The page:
Five Stand-Alone Romances
Five short romances are included in this collection:
Love on Willow Creek: Desperate to overcome her past, Bridget returns to her home town. But will her high school enemy crash her business and doom the second chance love that’s possible?
California Sunshine: Santa Cruz, California is the perfect place for Sunshine to hang on to her hippie, activist ways. But will clutching to her causes prevent her from finding true happiness with an old flame?
Chasing the Tumbleweed: Captured by a killer at a lonely rest stop in windswept Nevada, Laurie keeps her wits about her as he drags her further into the wilderness. Will she be able to escape in time?
Christmas Hope: Clara needs Richards Handmade Cheese to complete her business’s outing of artisan crafts perfect for the holidays in upstate New York. But all Sam Richards wants is for her to leave him and his sheep in peace.
Keep Dancing: The twitching of Zoe’s pinkie is probably nothing to worry about. But it’s simply one more thing to add to her list of concerns: Her son is going off to college. Final grades are due. And widower Ben O’Reilly wants to teach her to dance.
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Read an Excerpt
Bridget Lawson glared at bank’s lobby clock. The minute hand hadn’t moved in at least, well, a minute. She’d been waiting ten of them already. Her roiling stomach clenched a little more.
A few bank employees busy at scattered desks and two tellers chatting with each other dotted the cavernous space. Offices lined one wall like a rich person’s privacy fence.
A placard on one door announced, “Loan Officer.” A round woman with curly gray hair sat at a desk nearby. Through the sliver of window next to the office door, Bridget glimpsed a brightly dressed, bottle blonde gesturing at the person hidden behind the office’s wooden door.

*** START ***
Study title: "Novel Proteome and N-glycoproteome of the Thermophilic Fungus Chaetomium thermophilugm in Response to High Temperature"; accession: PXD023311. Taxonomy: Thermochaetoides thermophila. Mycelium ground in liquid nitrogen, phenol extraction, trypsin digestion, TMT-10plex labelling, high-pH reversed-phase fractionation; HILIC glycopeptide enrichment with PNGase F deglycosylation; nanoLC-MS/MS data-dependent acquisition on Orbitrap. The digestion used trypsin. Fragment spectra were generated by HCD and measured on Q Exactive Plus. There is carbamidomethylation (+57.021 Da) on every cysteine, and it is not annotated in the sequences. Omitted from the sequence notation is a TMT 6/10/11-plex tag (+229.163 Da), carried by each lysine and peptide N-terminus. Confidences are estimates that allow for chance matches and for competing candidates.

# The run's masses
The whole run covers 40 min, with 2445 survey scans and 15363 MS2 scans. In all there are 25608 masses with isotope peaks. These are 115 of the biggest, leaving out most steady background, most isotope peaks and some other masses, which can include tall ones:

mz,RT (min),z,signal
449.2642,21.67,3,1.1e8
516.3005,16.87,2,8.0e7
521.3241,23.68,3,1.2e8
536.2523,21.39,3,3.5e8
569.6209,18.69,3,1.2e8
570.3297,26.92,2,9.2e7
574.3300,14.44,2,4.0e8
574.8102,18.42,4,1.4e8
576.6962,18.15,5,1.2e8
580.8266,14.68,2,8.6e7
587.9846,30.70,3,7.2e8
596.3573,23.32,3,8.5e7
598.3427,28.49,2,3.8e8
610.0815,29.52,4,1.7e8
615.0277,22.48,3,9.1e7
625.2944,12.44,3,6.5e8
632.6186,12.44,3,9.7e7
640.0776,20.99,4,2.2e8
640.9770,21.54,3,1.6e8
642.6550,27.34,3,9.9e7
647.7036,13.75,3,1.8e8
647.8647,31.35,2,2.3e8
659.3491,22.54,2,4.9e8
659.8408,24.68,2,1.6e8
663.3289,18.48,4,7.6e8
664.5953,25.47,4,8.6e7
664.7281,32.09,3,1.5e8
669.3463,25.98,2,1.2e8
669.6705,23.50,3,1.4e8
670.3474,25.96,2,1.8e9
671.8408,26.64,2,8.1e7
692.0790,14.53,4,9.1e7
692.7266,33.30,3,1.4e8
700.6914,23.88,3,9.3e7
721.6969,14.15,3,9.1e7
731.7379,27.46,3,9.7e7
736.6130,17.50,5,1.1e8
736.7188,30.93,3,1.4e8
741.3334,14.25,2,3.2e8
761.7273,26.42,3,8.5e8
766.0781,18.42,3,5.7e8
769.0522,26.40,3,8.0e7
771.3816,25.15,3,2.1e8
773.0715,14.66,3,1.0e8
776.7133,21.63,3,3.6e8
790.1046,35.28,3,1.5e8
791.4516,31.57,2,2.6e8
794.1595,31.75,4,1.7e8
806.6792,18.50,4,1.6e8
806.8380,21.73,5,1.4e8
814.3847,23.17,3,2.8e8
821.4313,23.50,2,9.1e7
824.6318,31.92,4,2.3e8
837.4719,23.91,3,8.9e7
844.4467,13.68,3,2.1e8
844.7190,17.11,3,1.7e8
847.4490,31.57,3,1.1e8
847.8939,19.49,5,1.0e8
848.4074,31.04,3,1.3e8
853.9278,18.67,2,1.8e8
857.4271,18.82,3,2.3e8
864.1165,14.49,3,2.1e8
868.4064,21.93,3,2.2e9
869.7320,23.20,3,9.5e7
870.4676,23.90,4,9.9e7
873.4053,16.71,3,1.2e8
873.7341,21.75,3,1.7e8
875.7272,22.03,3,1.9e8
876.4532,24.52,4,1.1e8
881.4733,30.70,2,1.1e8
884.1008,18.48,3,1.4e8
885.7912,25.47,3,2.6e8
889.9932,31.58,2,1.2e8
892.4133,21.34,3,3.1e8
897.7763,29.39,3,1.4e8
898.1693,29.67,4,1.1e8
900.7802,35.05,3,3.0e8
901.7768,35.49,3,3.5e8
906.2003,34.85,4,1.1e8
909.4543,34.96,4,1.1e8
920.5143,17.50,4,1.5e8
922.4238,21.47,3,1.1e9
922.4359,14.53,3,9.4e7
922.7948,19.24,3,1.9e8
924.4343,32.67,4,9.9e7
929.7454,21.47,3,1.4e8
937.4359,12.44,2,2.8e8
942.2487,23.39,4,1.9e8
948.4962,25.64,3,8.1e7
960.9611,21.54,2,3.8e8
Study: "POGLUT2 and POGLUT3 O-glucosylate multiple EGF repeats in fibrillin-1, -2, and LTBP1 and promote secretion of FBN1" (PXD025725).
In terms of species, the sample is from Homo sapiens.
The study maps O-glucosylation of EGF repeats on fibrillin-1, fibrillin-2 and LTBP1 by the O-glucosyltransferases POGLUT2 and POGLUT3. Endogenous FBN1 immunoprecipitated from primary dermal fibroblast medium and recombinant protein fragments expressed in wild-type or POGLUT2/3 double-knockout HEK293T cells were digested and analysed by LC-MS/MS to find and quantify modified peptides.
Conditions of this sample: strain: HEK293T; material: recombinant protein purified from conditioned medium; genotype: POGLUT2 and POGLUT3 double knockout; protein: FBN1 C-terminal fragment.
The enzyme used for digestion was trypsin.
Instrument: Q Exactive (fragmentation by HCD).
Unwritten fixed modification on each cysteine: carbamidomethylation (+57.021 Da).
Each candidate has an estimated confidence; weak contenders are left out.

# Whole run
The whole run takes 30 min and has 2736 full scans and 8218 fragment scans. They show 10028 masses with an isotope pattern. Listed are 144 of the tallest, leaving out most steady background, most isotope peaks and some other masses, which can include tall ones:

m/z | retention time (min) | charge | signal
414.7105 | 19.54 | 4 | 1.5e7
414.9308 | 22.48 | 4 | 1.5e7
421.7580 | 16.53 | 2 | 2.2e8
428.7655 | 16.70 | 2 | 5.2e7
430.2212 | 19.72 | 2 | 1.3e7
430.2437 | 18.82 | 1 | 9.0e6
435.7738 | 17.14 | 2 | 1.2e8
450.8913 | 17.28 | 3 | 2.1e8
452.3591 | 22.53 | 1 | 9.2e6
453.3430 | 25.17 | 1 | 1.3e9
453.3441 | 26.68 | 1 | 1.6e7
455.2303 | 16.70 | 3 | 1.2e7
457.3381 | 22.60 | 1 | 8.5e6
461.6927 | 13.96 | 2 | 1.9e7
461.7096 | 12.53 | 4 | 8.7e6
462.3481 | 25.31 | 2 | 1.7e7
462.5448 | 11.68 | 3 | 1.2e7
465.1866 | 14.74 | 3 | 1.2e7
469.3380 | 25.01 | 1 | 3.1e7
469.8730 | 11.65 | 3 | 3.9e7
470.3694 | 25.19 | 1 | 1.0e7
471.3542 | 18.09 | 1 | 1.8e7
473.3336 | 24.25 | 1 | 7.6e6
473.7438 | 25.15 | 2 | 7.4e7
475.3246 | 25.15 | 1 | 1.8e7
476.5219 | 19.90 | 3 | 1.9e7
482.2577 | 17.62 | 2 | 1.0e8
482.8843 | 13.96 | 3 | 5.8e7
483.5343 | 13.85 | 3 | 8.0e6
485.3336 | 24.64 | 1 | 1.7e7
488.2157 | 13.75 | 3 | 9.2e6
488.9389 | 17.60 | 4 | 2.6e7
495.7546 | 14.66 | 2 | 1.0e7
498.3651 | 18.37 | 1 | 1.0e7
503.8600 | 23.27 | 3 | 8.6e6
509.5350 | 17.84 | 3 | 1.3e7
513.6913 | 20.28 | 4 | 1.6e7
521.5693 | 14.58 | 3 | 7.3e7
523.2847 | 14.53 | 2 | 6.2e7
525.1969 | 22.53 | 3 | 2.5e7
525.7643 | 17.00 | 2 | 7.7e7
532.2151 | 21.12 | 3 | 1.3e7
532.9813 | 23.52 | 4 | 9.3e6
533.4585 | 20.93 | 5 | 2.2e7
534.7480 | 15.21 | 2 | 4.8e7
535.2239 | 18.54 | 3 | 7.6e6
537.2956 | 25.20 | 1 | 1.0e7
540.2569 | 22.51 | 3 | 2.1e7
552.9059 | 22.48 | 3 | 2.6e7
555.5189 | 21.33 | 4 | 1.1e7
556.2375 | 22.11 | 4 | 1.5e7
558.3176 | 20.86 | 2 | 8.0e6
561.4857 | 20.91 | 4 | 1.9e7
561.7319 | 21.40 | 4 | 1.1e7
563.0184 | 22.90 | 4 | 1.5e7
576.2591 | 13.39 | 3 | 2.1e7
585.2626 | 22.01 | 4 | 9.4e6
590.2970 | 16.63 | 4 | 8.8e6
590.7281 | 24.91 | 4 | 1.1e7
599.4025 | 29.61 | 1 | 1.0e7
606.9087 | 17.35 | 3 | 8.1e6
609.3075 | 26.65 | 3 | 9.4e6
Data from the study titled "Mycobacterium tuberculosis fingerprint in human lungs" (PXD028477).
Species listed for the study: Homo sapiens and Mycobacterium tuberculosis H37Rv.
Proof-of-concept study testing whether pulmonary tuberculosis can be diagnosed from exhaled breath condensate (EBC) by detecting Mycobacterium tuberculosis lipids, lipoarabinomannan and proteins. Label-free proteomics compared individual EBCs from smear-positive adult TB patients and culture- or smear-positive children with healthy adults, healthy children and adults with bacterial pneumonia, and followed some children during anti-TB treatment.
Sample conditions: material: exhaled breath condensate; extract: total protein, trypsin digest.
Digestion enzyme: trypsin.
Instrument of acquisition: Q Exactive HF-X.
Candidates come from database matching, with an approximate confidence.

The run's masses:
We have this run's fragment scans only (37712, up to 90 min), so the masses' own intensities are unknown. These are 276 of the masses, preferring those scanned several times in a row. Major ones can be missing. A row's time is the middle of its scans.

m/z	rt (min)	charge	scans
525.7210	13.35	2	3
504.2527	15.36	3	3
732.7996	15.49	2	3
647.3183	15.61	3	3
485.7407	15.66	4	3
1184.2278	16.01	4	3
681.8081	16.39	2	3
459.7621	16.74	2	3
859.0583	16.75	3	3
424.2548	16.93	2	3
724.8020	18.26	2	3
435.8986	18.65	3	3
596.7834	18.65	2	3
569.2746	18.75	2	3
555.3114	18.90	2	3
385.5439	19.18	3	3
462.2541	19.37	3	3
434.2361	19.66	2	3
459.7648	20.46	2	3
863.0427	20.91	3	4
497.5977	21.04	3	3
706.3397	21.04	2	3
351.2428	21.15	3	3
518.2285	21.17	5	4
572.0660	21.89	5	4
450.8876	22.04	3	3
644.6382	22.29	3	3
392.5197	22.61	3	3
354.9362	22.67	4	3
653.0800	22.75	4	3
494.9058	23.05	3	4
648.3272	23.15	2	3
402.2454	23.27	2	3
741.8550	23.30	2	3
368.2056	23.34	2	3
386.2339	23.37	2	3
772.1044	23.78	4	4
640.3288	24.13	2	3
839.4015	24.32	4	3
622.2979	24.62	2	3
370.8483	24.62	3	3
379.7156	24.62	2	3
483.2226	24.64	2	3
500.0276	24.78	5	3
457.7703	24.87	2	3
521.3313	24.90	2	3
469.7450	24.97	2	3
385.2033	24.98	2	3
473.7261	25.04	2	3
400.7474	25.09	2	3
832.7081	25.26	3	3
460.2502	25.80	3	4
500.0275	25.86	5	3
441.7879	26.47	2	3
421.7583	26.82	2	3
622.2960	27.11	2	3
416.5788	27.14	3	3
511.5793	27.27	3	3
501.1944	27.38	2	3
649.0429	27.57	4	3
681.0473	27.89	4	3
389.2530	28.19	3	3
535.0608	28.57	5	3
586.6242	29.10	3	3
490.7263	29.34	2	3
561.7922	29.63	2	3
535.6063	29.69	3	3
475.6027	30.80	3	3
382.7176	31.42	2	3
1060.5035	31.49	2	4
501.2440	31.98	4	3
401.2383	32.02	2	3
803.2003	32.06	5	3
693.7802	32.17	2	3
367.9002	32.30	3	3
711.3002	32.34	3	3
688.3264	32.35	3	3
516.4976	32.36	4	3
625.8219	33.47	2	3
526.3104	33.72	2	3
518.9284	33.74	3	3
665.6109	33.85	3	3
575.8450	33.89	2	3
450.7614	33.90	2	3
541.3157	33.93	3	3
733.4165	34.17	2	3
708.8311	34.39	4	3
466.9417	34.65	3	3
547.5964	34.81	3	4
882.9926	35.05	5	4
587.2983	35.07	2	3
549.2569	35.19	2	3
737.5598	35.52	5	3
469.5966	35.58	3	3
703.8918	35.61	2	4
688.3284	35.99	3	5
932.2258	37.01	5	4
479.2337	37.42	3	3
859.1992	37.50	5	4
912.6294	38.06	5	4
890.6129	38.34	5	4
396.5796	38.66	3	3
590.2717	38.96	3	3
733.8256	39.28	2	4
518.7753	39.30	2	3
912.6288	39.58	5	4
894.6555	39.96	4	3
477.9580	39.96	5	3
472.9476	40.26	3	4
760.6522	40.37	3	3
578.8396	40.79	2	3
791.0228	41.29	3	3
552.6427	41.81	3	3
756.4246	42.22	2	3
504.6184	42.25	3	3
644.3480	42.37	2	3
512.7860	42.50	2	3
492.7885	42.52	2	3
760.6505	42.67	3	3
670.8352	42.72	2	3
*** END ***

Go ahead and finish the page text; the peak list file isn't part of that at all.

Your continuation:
Probably know her. Bridget had lived in this town most of her whole life, except for eight years on the rodeo circuit.
The door opened and the blonde flounced out. Her name pricked at the back of Bridget’s mind.
“Don’t forget. Sunday after church. It’s the least you can do,” the woman called back to whoever was in the office. Without acknowledging Bridget, she waved to the tellers and left.
Now maybe I can get this meeting over with.
Bridget stood and looked toward the office. A man, presumably the loan officer, stood in the door staring after the blonde. She recognized him and stiffened. Tom Browdy had crushed her heart in high school, sending her on her madcap adventure of bad men and worse times.
She glanced at the bank’s outside doors. The vein in her neck throbbed. The woman who’d left in such a hurry was her old nemesis, Lucy Savoy.
By the time she turned back, the loan officer’s door was closed. She stood and walked toward it. The woman at the desk stopped her with a chill question. “Can I help you?”
Bridget glanced at the name tag on the desk. Abigail Bennett. Bennett. She knew a Bennett. Ah, Melody Bennett. Same class in high school. A quiet, shy girl. “Are you related to Melody?”
The woman beamed. “Her aunt.”
Bridget smiled. “I knew her in high school. I’m Bridget Lawson.”
“What can I do for you, Bridget?” The ice had melted from the woman’s voice.
“I’ve been waiting to see your loan officer. I saw that his last visitor just left, and I was wondering if I could see him now.” Bridget let her voice linger on the word “visitor,” for an extra second.
“Oh, that was Lucy Browdy. Not really a visitor, if you know what I mean.” Abigail picked up the phone. “A customer to see you, Mr. Browdy.”
The loan officer’s door opened.
Tom Browdy. Her stomach gave one more twist.
When he caught sight of Bridget, Tom’s eyes widened. “Bridget Lawson?”
She stilled her emotions and slipped on the poise of a rodeo queen. ”Hello, Tom. The teller said I needed to talk to a loan officer. I guess that’s you.”
“Um. Sure. Come in.”
She took a seat in one of the chairs facing his desk and placed her folder of papers on the surface.
“Good to see you again, Bridget. I heard you were back in town. What’s it been? Eight years?”
“Almost.” Exactly seven years, eleven months, and three days since she’d fled Willow Creek the day after she graduated high school.
End of Excerpt
Short Stories for Women (And Some Men)
“Very good set of stories that held my interest throughout. … I enjoyed reading these stories and will be reading them again.” ~ Barbara A. Watts